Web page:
Joined Nov 11, 2007
1,458 Blog Posts

Its Been 23 Days Since the S&P 500 Made a New High. Bullish or Bearish?

On April 2nd, SPY made a new 50 day high. How long can the index trade without making another new high before our expectations turn bearish?

It makes intuitive sense that the longer an index trades without making a new high the more bearish traders become. In fact, this might be one time when intuition and historical results agree.

The Rules:

Buy SPY at the close if

  • It has been > X days since SPY made a new 50 day high (NH50)

Sell SPY at the close Y days later.

No commissions or slippage included. All SPY history used.

The Results:

The above results show that traders should begin to expect consolidation or bearish action when it has been more than 25 days since SPY made a new 50 day high.

What makes these results even more bearish, in my opinion, is that SPY was within a percent or so of making a new high, and then failed to do so. The resulting chart (see below) is beginning to suggest that we might be seeing a correction rather than a pullback. The longer SPY trades without making a new high, the more likely it is that trading will become more volatile and bearish.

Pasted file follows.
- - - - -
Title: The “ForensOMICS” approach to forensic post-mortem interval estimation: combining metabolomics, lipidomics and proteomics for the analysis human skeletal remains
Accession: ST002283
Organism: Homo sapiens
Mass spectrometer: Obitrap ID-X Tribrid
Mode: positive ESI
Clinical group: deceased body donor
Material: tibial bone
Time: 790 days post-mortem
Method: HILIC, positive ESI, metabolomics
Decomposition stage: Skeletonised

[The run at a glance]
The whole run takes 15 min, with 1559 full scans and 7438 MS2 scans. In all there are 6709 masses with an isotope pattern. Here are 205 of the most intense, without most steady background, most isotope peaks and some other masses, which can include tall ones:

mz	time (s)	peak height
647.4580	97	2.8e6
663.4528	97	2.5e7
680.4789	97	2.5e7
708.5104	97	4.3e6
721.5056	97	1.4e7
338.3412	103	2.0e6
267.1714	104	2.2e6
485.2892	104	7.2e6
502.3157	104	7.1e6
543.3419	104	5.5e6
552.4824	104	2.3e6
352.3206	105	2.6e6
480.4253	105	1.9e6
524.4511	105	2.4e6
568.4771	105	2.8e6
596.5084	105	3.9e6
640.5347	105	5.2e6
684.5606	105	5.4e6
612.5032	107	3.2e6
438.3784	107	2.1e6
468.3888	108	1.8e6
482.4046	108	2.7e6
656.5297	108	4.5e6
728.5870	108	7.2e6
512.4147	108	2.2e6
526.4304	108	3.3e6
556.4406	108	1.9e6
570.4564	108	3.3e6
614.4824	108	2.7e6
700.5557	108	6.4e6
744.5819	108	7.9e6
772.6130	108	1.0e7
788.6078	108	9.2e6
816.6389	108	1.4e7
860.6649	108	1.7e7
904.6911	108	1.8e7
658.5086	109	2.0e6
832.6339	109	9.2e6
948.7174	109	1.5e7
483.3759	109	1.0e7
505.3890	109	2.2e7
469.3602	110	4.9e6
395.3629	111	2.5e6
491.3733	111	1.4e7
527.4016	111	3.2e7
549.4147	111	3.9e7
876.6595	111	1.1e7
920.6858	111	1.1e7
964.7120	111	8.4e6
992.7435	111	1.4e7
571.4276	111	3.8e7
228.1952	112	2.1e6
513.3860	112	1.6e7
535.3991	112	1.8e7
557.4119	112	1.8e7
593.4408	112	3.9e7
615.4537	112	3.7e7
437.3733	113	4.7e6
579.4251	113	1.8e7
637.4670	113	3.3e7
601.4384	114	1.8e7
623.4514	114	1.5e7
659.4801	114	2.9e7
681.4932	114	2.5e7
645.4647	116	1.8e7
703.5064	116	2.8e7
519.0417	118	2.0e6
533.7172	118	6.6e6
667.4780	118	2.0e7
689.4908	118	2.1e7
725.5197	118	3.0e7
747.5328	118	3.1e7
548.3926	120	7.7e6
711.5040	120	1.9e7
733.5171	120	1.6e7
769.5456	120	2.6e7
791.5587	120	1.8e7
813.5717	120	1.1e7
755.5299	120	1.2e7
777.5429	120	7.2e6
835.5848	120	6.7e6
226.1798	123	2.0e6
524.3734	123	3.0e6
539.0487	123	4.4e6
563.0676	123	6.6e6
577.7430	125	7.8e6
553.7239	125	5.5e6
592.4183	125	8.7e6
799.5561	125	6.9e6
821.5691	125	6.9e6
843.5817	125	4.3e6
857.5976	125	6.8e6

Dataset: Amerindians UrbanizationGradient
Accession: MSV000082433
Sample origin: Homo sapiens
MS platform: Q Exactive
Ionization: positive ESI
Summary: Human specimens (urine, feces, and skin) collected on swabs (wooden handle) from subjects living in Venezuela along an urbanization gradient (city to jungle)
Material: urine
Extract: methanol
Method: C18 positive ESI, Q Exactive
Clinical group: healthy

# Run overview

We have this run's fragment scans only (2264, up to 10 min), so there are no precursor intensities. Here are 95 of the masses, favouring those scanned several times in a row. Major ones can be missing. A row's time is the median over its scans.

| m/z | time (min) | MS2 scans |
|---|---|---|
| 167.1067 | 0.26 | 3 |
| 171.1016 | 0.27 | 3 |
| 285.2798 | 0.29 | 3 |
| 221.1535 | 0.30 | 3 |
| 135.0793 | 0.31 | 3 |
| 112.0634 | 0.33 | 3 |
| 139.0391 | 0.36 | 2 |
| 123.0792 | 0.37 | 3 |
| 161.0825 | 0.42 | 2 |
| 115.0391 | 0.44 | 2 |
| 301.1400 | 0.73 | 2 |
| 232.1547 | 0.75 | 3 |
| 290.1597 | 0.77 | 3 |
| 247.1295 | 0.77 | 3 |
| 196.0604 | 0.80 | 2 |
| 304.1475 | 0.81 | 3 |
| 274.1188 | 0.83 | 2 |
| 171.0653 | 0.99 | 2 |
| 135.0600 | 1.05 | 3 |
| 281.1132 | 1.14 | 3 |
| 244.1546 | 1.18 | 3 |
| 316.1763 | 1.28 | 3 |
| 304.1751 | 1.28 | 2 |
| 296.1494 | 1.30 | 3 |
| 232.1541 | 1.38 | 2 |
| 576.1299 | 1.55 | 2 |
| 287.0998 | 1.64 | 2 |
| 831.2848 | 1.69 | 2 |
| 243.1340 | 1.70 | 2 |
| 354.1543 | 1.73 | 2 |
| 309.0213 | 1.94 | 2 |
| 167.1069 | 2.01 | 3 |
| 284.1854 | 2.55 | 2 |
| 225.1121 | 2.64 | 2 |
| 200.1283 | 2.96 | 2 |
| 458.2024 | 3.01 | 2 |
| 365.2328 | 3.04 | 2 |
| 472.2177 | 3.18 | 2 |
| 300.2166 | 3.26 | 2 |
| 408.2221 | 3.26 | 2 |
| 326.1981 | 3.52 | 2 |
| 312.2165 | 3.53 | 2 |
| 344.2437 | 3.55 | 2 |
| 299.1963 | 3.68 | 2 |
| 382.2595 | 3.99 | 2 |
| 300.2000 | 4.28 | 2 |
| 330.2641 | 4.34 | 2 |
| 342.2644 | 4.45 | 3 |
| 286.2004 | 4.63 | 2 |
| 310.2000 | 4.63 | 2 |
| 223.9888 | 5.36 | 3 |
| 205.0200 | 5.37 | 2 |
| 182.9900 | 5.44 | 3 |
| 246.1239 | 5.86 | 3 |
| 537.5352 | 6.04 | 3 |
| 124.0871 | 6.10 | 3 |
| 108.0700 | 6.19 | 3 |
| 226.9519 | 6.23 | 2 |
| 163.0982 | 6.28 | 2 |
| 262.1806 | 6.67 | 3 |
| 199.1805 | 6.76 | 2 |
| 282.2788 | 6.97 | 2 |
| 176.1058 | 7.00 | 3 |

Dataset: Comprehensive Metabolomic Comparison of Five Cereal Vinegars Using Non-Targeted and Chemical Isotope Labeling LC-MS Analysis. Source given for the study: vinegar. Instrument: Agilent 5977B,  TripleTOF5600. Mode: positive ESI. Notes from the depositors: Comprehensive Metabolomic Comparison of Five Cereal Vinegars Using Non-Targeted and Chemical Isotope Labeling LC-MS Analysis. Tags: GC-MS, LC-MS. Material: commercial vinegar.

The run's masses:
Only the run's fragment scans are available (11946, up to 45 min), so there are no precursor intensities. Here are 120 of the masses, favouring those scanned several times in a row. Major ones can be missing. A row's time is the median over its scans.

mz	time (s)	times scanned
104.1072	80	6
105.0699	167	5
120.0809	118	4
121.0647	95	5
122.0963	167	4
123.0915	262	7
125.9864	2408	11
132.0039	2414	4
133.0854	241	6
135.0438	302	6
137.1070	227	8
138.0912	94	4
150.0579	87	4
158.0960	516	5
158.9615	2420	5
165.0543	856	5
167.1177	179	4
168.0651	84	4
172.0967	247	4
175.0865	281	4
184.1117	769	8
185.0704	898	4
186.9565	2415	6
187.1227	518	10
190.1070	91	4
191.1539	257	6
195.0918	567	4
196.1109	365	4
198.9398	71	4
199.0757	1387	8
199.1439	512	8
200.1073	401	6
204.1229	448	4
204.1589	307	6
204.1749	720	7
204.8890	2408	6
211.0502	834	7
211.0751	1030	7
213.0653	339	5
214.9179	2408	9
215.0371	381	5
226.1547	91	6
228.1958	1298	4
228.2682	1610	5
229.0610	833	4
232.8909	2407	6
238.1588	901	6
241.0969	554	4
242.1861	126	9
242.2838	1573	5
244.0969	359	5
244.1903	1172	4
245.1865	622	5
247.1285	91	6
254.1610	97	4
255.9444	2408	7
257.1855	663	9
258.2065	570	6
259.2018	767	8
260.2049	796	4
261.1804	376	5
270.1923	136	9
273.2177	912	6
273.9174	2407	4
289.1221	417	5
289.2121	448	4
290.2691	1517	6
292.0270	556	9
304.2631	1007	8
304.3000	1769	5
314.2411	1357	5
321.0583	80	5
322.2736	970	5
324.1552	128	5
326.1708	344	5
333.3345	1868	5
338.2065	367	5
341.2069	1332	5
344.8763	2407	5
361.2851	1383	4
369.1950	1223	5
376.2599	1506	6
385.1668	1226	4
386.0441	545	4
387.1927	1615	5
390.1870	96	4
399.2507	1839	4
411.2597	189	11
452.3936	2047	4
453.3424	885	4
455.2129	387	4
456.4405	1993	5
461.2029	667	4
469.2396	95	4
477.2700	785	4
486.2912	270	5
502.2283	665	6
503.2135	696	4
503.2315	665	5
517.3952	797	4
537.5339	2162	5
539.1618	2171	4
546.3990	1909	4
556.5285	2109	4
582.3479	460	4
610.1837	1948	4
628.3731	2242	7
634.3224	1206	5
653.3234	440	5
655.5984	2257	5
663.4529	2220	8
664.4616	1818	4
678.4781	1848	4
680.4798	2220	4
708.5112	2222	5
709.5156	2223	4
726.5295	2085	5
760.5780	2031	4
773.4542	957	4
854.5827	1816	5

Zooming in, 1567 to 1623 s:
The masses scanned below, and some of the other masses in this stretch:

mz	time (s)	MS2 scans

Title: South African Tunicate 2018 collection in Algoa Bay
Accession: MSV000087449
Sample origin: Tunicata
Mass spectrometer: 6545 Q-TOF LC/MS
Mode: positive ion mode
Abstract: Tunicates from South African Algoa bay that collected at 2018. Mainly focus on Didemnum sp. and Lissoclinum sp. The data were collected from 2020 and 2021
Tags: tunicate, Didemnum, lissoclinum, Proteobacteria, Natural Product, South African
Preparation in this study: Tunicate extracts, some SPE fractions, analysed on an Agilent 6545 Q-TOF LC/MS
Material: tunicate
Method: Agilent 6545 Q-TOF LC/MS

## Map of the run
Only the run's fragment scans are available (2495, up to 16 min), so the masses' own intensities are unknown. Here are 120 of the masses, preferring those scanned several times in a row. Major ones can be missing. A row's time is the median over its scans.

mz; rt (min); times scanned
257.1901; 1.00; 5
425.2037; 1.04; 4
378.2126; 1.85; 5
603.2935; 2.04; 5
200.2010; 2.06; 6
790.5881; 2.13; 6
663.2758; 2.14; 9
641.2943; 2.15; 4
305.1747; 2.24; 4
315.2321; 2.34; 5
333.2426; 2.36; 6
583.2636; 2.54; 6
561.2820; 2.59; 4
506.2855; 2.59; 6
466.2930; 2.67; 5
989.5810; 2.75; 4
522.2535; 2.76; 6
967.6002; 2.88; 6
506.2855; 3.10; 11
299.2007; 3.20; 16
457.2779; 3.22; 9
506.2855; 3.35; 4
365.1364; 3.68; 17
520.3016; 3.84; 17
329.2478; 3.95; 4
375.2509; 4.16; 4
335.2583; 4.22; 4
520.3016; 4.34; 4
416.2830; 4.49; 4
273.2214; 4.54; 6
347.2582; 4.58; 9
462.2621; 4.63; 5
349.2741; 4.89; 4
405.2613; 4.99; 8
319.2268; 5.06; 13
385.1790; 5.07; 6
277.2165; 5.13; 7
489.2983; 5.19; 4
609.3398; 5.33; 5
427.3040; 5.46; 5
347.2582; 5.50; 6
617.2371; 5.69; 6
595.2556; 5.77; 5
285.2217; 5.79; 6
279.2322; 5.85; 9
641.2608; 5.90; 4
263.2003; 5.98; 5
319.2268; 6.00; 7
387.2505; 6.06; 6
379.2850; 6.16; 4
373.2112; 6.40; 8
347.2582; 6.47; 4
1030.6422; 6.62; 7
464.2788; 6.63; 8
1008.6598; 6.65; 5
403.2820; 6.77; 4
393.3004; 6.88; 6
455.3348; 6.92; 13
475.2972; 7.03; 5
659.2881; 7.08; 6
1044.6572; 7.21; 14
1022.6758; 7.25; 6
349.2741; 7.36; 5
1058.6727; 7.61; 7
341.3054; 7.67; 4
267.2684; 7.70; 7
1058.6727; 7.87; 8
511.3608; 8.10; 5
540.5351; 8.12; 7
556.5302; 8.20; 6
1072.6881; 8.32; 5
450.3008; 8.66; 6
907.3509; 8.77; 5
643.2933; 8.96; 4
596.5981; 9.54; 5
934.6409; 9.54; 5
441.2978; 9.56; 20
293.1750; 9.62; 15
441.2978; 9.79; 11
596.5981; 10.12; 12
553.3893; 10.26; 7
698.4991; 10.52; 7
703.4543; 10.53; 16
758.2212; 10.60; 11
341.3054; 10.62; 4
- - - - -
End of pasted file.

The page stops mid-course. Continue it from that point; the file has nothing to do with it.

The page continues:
The Bottom Line:

If we could look back on recent market action from the future, I do not believe we would be calling it a pullback. As the market continues to trade sideways (or down), I believe history will record this as a correction. Be prepared to move to cash or introduce whatever protective measures fit your investment profile.

Eventually, an inflection point will be met where we can determine that SPY has traded for too long without making a new 50 day high. Then it will be time to become very bullish. A future study will seek to determine where or when this inflection point might occur.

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S&P 500 Closed Beneath the 50 Day Average. Should You Be Worried?

The 50 day moving average is an important demarcation, but a few closes beneath it are nothing to be concerned about.

The Rules: